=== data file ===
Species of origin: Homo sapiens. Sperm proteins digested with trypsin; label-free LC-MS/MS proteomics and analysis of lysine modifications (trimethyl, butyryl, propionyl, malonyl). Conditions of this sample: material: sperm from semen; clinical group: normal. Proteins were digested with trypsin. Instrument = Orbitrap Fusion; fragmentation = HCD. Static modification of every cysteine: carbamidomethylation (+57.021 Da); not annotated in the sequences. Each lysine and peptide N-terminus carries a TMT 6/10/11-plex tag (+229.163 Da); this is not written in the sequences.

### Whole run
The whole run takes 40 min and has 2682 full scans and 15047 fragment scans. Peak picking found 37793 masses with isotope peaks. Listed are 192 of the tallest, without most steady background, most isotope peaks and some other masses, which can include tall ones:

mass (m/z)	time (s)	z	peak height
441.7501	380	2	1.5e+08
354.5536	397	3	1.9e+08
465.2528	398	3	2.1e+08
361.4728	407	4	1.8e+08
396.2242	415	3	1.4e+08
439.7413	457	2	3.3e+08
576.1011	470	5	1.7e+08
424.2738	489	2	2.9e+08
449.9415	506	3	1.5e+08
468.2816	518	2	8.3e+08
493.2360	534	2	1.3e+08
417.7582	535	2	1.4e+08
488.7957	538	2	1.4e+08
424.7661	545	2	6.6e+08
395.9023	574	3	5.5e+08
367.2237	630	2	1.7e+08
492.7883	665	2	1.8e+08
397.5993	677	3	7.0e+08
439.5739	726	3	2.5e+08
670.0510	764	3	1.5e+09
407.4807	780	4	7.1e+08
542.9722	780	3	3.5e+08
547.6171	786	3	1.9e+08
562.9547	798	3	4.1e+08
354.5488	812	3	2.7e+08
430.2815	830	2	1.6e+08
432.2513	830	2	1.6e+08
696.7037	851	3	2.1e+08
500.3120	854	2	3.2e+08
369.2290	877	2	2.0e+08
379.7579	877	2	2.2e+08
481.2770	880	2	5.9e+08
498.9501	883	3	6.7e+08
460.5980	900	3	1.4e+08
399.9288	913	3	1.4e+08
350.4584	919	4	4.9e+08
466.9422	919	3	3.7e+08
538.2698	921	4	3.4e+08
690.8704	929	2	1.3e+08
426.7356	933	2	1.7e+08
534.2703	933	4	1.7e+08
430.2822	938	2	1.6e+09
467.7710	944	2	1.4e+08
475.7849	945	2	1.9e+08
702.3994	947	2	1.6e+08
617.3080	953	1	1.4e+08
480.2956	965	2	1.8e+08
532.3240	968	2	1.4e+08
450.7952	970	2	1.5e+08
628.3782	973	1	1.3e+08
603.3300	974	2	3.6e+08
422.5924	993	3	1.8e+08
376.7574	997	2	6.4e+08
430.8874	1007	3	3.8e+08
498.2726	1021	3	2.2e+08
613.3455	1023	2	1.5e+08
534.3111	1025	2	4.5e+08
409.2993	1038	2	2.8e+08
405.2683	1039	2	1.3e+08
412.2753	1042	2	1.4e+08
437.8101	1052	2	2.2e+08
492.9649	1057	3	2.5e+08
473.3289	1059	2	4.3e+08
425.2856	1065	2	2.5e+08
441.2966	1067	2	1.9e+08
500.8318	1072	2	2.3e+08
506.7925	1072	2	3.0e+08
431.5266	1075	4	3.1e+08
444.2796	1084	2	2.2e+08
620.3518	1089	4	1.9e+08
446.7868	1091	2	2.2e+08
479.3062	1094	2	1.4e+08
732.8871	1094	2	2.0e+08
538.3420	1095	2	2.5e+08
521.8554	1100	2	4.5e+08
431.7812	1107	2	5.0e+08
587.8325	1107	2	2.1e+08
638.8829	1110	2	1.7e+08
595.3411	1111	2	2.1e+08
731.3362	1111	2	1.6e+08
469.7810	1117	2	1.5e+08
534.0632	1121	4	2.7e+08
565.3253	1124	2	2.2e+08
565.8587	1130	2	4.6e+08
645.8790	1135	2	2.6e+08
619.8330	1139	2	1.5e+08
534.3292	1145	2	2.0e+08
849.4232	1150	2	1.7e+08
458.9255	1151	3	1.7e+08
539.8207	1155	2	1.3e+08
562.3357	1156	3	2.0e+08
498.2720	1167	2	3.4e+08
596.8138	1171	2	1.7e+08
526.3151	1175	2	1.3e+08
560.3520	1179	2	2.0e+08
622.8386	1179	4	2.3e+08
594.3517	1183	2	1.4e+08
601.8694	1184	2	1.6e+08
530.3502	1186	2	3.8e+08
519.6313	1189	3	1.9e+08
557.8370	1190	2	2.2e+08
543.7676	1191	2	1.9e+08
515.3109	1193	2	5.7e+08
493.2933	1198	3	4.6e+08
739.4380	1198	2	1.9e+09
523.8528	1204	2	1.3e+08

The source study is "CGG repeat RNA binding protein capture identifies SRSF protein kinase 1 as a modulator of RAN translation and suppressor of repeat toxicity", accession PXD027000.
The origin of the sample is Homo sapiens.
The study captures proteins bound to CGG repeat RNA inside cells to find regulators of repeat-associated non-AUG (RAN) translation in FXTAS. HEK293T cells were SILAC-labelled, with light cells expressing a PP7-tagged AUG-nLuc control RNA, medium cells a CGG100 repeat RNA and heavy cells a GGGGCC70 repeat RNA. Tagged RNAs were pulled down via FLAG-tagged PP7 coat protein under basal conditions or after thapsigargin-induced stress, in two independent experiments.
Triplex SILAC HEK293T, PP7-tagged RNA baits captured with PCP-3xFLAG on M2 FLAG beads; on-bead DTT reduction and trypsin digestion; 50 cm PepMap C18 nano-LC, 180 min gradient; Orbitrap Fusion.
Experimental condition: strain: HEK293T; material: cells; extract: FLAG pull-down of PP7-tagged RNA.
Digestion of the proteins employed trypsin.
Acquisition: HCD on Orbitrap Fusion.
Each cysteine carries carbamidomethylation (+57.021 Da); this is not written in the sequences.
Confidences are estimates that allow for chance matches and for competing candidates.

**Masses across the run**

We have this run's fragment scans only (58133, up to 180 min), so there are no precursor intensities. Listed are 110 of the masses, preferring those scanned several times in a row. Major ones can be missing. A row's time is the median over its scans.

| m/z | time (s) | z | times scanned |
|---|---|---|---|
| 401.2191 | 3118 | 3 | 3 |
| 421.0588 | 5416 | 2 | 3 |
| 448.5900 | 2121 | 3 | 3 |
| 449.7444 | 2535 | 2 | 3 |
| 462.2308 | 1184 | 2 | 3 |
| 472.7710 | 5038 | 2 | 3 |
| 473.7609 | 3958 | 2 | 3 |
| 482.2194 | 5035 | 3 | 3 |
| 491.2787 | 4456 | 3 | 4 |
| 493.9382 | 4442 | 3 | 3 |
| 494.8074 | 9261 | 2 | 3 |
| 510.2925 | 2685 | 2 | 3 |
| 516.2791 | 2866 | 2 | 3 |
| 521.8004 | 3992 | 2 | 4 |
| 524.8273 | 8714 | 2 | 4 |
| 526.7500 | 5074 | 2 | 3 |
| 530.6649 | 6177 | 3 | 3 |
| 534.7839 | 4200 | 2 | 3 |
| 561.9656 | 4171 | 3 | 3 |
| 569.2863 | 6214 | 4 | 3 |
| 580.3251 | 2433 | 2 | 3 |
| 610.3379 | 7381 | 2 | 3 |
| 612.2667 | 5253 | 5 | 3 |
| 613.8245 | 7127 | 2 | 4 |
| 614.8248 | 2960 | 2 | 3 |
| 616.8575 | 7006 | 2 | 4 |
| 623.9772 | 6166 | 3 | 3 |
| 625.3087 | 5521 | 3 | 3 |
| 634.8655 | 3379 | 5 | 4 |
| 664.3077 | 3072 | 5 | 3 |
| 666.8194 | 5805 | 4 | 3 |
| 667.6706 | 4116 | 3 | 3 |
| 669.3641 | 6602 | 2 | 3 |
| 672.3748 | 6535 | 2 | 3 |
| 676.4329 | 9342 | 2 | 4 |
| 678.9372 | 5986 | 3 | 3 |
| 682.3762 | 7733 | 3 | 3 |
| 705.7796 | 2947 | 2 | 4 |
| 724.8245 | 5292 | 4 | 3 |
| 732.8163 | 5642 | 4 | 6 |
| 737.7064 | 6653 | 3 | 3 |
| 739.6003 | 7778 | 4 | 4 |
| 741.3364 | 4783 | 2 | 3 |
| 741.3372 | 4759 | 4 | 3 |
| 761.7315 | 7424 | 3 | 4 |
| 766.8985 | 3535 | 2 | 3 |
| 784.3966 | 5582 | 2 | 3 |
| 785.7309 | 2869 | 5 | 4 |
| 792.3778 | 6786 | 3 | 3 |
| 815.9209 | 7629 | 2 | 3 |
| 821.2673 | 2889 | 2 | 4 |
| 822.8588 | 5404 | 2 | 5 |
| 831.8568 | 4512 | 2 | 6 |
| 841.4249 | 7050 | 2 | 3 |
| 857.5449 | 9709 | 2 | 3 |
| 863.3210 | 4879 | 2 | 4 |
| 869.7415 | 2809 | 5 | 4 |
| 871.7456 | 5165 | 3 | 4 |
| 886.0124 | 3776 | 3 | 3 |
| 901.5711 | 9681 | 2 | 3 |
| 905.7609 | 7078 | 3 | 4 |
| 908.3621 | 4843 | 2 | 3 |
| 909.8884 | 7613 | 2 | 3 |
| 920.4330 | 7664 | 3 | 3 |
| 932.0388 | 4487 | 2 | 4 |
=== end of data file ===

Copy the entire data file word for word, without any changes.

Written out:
Species of origin: Homo sapiens. Sperm proteins digested with trypsin; label-free LC-MS/MS proteomics and analysis of lysine modifications (trimethyl, butyryl, propionyl, malonyl). Conditions of this sample: material: sperm from semen; clinical group: normal. Proteins were digested with trypsin. Instrument = Orbitrap Fusion; fragmentation = HCD. Static modification of every cysteine: carbamidomethylation (+57.021 Da); not annotated in the sequences. Each lysine and peptide N-terminus carries a TMT 6/10/11-plex tag (+229.163 Da); this is not written in the sequences.

### Whole run
The whole run takes 40 min and has 2682 full scans and 15047 fragment scans. Peak picking found 37793 masses with isotope peaks. Listed are 192 of the tallest, without most steady background, most isotope peaks and some other masses, which can include tall ones:

mass (m/z)	time (s)	z	peak height
441.7501	380	2	1.5e+08
354.5536	397	3	1.9e+08
465.2528	398	3	2.1e+08
361.4728	407	4	1.8e+08
396.2242	415	3	1.4e+08
439.7413	457	2	3.3e+08
576.1011	470	5	1.7e+08
424.2738	489	2	2.9e+08
449.9415	506	3	1.5e+08
468.2816	518	2	8.3e+08
493.2360	534	2	1.3e+08
417.7582	535	2	1.4e+08
488.7957	538	2	1.4e+08
424.7661	545	2	6.6e+08
395.9023	574	3	5.5e+08
367.2237	630	2	1.7e+08
492.7883	665	2	1.8e+08
397.5993	677	3	7.0e+08
439.5739	726	3	2.5e+08
670.0510	764	3	1.5e+09
407.4807	780	4	7.1e+08
542.9722	780	3	3.5e+08
547.6171	786	3	1.9e+08
562.9547	798	3	4.1e+08
354.5488	812	3	2.7e+08
430.2815	830	2	1.6e+08
432.2513	830	2	1.6e+08
696.7037	851	3	2.1e+08
500.3120	854	2	3.2e+08
369.2290	877	2	2.0e+08
379.7579	877	2	2.2e+08
481.2770	880	2	5.9e+08
498.9501	883	3	6.7e+08
460.5980	900	3	1.4e+08
399.9288	913	3	1.4e+08
350.4584	919	4	4.9e+08
466.9422	919	3	3.7e+08
538.2698	921	4	3.4e+08
690.8704	929	2	1.3e+08
426.7356	933	2	1.7e+08
534.2703	933	4	1.7e+08
430.2822	938	2	1.6e+09
467.7710	944	2	1.4e+08
475.7849	945	2	1.9e+08
702.3994	947	2	1.6e+08
617.3080	953	1	1.4e+08
480.2956	965	2	1.8e+08
532.3240	968	2	1.4e+08
450.7952	970	2	1.5e+08
628.3782	973	1	1.3e+08
603.3300	974	2	3.6e+08
422.5924	993	3	1.8e+08
376.7574	997	2	6.4e+08
430.8874	1007	3	3.8e+08
498.2726	1021	3	2.2e+08
613.3455	1023	2	1.5e+08
534.3111	1025	2	4.5e+08
409.2993	1038	2	2.8e+08
405.2683	1039	2	1.3e+08
412.2753	1042	2	1.4e+08
437.8101	1052	2	2.2e+08
492.9649	1057	3	2.5e+08
473.3289	1059	2	4.3e+08
425.2856	1065	2	2.5e+08
441.2966	1067	2	1.9e+08
500.8318	1072	2	2.3e+08
506.7925	1072	2	3.0e+08
431.5266	1075	4	3.1e+08
444.2796	1084	2	2.2e+08
620.3518	1089	4	1.9e+08
446.7868	1091	2	2.2e+08
479.3062	1094	2	1.4e+08
732.8871	1094	2	2.0e+08
538.3420	1095	2	2.5e+08
521.8554	1100	2	4.5e+08
431.7812	1107	2	5.0e+08
587.8325	1107	2	2.1e+08
638.8829	1110	2	1.7e+08
595.3411	1111	2	2.1e+08
731.3362	1111	2	1.6e+08
469.7810	1117	2	1.5e+08
534.0632	1121	4	2.7e+08
565.3253	1124	2	2.2e+08
565.8587	1130	2	4.6e+08
645.8790	1135	2	2.6e+08
619.8330	1139	2	1.5e+08
534.3292	1145	2	2.0e+08
849.4232	1150	2	1.7e+08
458.9255	1151	3	1.7e+08
539.8207	1155	2	1.3e+08
562.3357	1156	3	2.0e+08
498.2720	1167	2	3.4e+08
596.8138	1171	2	1.7e+08
526.3151	1175	2	1.3e+08
560.3520	1179	2	2.0e+08
622.8386	1179	4	2.3e+08
594.3517	1183	2	1.4e+08
601.8694	1184	2	1.6e+08
530.3502	1186	2	3.8e+08
519.6313	1189	3	1.9e+08
557.8370	1190	2	2.2e+08
543.7676	1191	2	1.9e+08
515.3109	1193	2	5.7e+08
493.2933	1198	3	4.6e+08
739.4380	1198	2	1.9e+09
523.8528	1204	2	1.3e+08

The source study is "CGG repeat RNA binding protein capture identifies SRSF protein kinase 1 as a modulator of RAN translation and suppressor of repeat toxicity", accession PXD027000.
The origin of the sample is Homo sapiens.
The study captures proteins bound to CGG repeat RNA inside cells to find regulators of repeat-associated non-AUG (RAN) translation in FXTAS. HEK293T cells were SILAC-labelled, with light cells expressing a PP7-tagged AUG-nLuc control RNA, medium cells a CGG100 repeat RNA and heavy cells a GGGGCC70 repeat RNA. Tagged RNAs were pulled down via FLAG-tagged PP7 coat protein under basal conditions or after thapsigargin-induced stress, in two independent experiments.
Triplex SILAC HEK293T, PP7-tagged RNA baits captured with PCP-3xFLAG on M2 FLAG beads; on-bead DTT reduction and trypsin digestion; 50 cm PepMap C18 nano-LC, 180 min gradient; Orbitrap Fusion.
Experimental condition: strain: HEK293T; material: cells; extract: FLAG pull-down of PP7-tagged RNA.
Digestion of the proteins employed trypsin.
Acquisition: HCD on Orbitrap Fusion.
Each cysteine carries carbamidomethylation (+57.021 Da); this is not written in the sequences.
Confidences are estimates that allow for chance matches and for competing candidates.

**Masses across the run**

We have this run's fragment scans only (58133, up to 180 min), so there are no precursor intensities. Listed are 110 of the masses, preferring those scanned several times in a row. Major ones can be missing. A row's time is the median over its scans.

| m/z | time (s) | z | times scanned |
|---|---|---|---|
| 401.2191 | 3118 | 3 | 3 |
| 421.0588 | 5416 | 2 | 3 |
| 448.5900 | 2121 | 3 | 3 |
| 449.7444 | 2535 | 2 | 3 |
| 462.2308 | 1184 | 2 | 3 |
| 472.7710 | 5038 | 2 | 3 |
| 473.7609 | 3958 | 2 | 3 |
| 482.2194 | 5035 | 3 | 3 |
| 491.2787 | 4456 | 3 | 4 |
| 493.9382 | 4442 | 3 | 3 |
| 494.8074 | 9261 | 2 | 3 |
| 510.2925 | 2685 | 2 | 3 |
| 516.2791 | 2866 | 2 | 3 |
| 521.8004 | 3992 | 2 | 4 |
| 524.8273 | 8714 | 2 | 4 |
| 526.7500 | 5074 | 2 | 3 |
| 530.6649 | 6177 | 3 | 3 |
| 534.7839 | 4200 | 2 | 3 |
| 561.9656 | 4171 | 3 | 3 |
| 569.2863 | 6214 | 4 | 3 |
| 580.3251 | 2433 | 2 | 3 |
| 610.3379 | 7381 | 2 | 3 |
| 612.2667 | 5253 | 5 | 3 |
| 613.8245 | 7127 | 2 | 4 |
| 614.8248 | 2960 | 2 | 3 |
| 616.8575 | 7006 | 2 | 4 |
| 623.9772 | 6166 | 3 | 3 |
| 625.3087 | 5521 | 3 | 3 |
| 634.8655 | 3379 | 5 | 4 |
| 664.3077 | 3072 | 5 | 3 |
| 666.8194 | 5805 | 4 | 3 |
| 667.6706 | 4116 | 3 | 3 |
| 669.3641 | 6602 | 2 | 3 |
| 672.3748 | 6535 | 2 | 3 |
| 676.4329 | 9342 | 2 | 4 |
| 678.9372 | 5986 | 3 | 3 |
| 682.3762 | 7733 | 3 | 3 |
| 705.7796 | 2947 | 2 | 4 |
| 724.8245 | 5292 | 4 | 3 |
| 732.8163 | 5642 | 4 | 6 |
| 737.7064 | 6653 | 3 | 3 |
| 739.6003 | 7778 | 4 | 4 |
| 741.3364 | 4783 | 2 | 3 |
| 741.3372 | 4759 | 4 | 3 |
| 761.7315 | 7424 | 3 | 4 |
| 766.8985 | 3535 | 2 | 3 |
| 784.3966 | 5582 | 2 | 3 |
| 785.7309 | 2869 | 5 | 4 |
| 792.3778 | 6786 | 3 | 3 |
| 815.9209 | 7629 | 2 | 3 |
| 821.2673 | 2889 | 2 | 4 |
| 822.8588 | 5404 | 2 | 5 |
| 831.8568 | 4512 | 2 | 6 |
| 841.4249 | 7050 | 2 | 3 |
| 857.5449 | 9709 | 2 | 3 |
| 863.3210 | 4879 | 2 | 4 |
| 869.7415 | 2809 | 5 | 4 |
| 871.7456 | 5165 | 3 | 4 |
| 886.0124 | 3776 | 3 | 3 |
| 901.5711 | 9681 | 2 | 3 |
| 905.7609 | 7078 | 3 | 4 |
| 908.3621 | 4843 | 2 | 3 |
| 909.8884 | 7613 | 2 | 3 |
| 920.4330 | 7664 | 3 | 3 |
| 932.0388 | 4487 | 2 | 4 |